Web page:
Everyone wants to have a healthy pregnancy. Kaiser Permanente is committed to helping everyone — no matter their race or ethnicity — achieve their best health outcomes. Because certain racial and ethnic groups are at a higher risk of developing gestational diabetes, Kaiser Permanente is taking steps to build awareness of what can be done to reduce the risk.
Gestational diabetes is a type of diabetes that can develop during pregnancy. This condition occurs when the body cannot produce enough insulin to regulate blood sugar levels during pregnancy.
Every year, up to 10% of pregnancies in the United States are affected by gestational diabetes, according to the Centers for Disease Control and Prevention. While it can affect anyone, research has shown that certain racial and ethnic groups are at a higher risk of developing gestational diabetes.
“If you're Native American, Hispanic, African American, or Asian American, you have a much higher chance of developing gestational diabetes along with other risk factors such as already having insulin resistance or high-blood sugars prior to being pregnant,” said Paola Lopez, RN, diabetes case manager, Endocrinology Department, Kaiser Permanente Panorama City Medical Center.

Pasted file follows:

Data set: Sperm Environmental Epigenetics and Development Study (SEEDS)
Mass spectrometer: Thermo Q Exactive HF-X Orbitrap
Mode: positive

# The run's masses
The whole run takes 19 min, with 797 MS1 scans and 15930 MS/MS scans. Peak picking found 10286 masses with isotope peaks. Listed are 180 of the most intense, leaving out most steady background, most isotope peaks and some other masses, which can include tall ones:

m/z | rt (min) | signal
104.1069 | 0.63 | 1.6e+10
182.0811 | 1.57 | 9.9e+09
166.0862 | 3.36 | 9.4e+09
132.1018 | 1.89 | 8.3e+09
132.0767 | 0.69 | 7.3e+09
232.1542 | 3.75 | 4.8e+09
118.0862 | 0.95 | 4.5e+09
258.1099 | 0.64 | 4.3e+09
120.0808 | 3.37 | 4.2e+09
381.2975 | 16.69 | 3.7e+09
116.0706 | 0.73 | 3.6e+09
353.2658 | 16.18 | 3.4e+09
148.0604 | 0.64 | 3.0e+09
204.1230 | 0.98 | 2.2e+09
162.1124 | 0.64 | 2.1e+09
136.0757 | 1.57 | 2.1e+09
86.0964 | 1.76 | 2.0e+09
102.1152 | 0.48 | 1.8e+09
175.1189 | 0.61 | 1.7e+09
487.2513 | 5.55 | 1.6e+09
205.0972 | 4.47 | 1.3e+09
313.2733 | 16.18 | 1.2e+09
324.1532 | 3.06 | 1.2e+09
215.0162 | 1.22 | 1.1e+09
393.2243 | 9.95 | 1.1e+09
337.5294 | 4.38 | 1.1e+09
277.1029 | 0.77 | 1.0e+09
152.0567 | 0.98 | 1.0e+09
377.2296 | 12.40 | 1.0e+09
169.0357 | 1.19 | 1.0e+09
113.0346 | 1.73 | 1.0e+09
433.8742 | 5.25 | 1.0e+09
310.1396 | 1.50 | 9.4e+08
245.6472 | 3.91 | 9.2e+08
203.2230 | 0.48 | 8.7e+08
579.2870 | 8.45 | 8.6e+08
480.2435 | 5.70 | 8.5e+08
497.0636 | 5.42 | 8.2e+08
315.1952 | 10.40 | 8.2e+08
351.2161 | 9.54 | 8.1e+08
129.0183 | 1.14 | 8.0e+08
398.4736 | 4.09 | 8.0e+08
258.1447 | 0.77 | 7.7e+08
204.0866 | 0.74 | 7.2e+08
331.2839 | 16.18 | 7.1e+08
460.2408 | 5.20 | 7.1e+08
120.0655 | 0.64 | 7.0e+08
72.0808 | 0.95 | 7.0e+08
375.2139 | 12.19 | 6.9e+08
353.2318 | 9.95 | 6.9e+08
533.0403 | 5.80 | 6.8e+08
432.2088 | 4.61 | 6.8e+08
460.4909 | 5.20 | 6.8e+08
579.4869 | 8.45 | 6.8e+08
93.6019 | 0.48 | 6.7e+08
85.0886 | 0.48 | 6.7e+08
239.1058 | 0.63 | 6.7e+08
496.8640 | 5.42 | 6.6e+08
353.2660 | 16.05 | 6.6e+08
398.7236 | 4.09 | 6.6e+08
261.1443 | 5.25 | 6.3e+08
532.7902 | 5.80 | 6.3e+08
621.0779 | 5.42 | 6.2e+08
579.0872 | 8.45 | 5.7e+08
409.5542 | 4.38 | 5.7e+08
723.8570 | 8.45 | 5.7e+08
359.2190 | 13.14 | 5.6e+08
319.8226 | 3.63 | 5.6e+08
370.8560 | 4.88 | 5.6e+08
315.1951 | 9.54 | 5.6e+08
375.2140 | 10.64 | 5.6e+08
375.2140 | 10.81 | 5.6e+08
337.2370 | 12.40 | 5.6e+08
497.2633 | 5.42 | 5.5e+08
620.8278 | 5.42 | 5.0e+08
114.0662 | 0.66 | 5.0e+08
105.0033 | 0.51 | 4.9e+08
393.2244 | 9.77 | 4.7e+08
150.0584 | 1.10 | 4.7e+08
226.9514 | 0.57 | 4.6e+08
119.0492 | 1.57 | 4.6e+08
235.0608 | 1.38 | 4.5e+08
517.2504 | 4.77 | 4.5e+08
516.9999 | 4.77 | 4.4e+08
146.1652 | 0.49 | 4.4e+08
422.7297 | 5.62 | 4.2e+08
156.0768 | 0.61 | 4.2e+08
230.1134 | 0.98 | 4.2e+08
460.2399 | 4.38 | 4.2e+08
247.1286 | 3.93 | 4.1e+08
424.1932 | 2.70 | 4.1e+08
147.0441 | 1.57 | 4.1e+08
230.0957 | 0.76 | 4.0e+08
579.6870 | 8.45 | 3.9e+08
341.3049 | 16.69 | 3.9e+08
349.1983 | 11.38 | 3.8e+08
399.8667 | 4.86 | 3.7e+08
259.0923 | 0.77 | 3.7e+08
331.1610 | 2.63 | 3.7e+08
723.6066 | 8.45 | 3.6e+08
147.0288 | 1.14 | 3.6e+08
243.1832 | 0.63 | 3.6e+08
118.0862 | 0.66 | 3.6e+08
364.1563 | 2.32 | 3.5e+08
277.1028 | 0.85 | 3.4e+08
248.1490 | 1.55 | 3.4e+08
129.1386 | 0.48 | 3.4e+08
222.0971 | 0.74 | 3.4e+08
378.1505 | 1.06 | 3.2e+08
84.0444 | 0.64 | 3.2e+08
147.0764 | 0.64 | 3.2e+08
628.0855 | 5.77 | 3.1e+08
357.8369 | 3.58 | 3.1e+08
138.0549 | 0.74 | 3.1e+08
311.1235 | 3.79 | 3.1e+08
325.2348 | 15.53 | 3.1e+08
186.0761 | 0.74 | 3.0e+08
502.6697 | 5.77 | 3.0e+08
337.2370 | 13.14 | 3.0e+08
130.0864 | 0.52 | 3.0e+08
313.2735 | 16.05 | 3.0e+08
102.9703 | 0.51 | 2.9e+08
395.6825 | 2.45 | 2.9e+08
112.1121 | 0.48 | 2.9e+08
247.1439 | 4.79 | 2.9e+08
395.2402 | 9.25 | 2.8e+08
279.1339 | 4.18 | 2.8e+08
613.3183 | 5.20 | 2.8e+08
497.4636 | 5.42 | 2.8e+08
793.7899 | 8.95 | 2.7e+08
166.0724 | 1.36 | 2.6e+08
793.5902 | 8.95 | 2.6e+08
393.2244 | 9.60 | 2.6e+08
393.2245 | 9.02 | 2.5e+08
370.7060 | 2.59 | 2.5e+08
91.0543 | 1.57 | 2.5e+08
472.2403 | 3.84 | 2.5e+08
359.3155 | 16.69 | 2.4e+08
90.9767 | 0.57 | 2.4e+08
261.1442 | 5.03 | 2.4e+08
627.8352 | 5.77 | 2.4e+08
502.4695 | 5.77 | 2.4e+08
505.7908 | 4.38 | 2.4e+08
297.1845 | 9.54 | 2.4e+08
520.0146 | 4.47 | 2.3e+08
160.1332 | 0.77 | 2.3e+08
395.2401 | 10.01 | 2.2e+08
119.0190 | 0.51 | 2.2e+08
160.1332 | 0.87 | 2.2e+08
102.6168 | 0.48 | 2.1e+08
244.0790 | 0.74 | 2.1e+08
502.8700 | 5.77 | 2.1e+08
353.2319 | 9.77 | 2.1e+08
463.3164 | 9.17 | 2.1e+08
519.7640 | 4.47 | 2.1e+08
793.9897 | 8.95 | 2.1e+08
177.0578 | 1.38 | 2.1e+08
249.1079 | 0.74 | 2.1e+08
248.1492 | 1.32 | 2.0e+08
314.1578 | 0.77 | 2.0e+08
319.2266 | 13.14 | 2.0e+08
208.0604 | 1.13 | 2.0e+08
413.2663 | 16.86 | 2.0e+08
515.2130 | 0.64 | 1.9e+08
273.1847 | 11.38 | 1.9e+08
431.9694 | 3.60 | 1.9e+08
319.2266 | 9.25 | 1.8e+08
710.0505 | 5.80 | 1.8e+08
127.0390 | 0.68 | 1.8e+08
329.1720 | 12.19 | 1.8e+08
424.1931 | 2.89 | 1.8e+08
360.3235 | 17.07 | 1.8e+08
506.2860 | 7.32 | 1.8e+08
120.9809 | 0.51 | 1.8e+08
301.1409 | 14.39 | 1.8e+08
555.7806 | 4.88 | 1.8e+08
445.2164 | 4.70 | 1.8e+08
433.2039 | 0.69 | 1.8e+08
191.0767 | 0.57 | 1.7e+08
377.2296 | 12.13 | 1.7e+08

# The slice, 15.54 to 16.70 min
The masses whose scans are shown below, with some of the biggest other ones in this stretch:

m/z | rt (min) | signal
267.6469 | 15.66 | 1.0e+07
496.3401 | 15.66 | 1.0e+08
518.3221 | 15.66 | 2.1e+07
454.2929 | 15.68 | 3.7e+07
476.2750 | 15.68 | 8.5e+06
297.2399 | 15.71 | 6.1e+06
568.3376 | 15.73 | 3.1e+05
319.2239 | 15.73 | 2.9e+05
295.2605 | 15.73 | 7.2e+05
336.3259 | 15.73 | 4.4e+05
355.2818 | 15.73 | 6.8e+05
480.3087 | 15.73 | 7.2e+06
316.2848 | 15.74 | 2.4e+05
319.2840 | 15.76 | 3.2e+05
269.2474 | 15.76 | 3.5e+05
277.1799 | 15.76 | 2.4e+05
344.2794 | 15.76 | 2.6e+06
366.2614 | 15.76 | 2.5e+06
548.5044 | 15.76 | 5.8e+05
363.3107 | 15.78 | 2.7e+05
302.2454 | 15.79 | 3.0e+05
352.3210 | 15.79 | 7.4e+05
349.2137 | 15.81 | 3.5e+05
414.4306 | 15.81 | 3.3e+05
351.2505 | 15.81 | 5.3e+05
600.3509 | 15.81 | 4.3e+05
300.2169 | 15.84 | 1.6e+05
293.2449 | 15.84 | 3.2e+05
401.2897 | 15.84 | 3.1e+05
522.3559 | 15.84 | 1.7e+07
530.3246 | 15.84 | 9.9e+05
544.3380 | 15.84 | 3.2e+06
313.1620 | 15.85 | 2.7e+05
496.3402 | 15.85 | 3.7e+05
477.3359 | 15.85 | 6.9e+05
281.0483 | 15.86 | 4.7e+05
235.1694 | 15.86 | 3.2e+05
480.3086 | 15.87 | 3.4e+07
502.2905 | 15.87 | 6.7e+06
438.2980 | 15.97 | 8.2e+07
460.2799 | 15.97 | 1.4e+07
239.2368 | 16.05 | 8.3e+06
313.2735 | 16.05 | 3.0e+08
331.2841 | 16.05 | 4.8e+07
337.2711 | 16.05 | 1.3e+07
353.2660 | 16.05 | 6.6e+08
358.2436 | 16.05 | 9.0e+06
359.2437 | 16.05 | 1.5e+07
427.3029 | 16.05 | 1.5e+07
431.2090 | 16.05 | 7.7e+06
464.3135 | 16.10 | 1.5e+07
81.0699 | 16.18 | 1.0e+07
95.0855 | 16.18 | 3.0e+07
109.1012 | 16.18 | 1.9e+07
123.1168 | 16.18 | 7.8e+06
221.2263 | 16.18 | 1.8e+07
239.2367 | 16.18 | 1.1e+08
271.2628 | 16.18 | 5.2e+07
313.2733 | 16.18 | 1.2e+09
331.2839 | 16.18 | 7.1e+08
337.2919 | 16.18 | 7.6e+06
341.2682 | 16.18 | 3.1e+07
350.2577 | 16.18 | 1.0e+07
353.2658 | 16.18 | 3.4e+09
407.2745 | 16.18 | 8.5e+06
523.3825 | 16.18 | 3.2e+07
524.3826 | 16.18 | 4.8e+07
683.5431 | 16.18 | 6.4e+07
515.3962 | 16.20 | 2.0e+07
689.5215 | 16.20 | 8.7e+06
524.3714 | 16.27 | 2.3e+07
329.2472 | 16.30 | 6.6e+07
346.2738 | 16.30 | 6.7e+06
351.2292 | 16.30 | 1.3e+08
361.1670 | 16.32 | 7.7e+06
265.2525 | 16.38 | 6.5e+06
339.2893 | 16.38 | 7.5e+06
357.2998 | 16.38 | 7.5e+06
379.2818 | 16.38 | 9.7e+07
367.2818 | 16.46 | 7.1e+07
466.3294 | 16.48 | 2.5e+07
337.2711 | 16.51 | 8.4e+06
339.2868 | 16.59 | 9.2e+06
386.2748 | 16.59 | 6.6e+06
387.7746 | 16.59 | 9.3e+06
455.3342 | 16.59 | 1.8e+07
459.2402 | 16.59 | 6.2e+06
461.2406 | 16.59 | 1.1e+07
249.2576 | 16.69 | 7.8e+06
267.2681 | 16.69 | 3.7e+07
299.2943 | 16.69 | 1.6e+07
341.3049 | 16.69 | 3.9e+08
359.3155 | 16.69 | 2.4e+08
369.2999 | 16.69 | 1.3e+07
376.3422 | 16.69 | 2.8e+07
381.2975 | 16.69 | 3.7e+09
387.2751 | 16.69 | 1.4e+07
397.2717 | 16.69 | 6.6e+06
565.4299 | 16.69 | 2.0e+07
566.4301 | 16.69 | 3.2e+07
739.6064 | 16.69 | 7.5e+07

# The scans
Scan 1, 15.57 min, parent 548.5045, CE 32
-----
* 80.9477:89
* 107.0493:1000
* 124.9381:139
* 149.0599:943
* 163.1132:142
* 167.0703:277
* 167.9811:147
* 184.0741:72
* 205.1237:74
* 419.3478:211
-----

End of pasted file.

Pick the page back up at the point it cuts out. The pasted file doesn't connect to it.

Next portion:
One of the biggest risks associated with gestational diabetes is the effect it can have on the baby. Lopez explains, "It puts the baby at higher risk for developing diabetes as a toddler, a teenager, or even an adult. And during the pregnancy, if the blood sugars are not under control, it puts the mother at risk for having to deliver via cesarean section or deliver early because the baby can gain too much weight."
About half of those who get gestational diabetes go on to develop type 2 diabetes within 10 years, according to the CDC. If you have prediabetes or are showing symptoms of having diabetes, Lopez recommends having a physical exam prior to becoming pregnant to learn how to reduce the risk of developing gestational diabetes. Symptoms of gestational diabetes include being very thirsty or having blurred vision.
Additionally, adopting healthy habits before and during pregnancy can help prevent gestational diabetes. Lopez recommends becoming more physically active, having a well-balanced diet, and checking your blood sugar if you have diabetes to make sure you're keeping it within range.
Early control of blood sugar is key for gestational diabetes. A Kaiser Permanente study published in 2022 found better outcomes for patients when they achieved glucose control early and maintained it.
Learn more about gestational diabetes screening.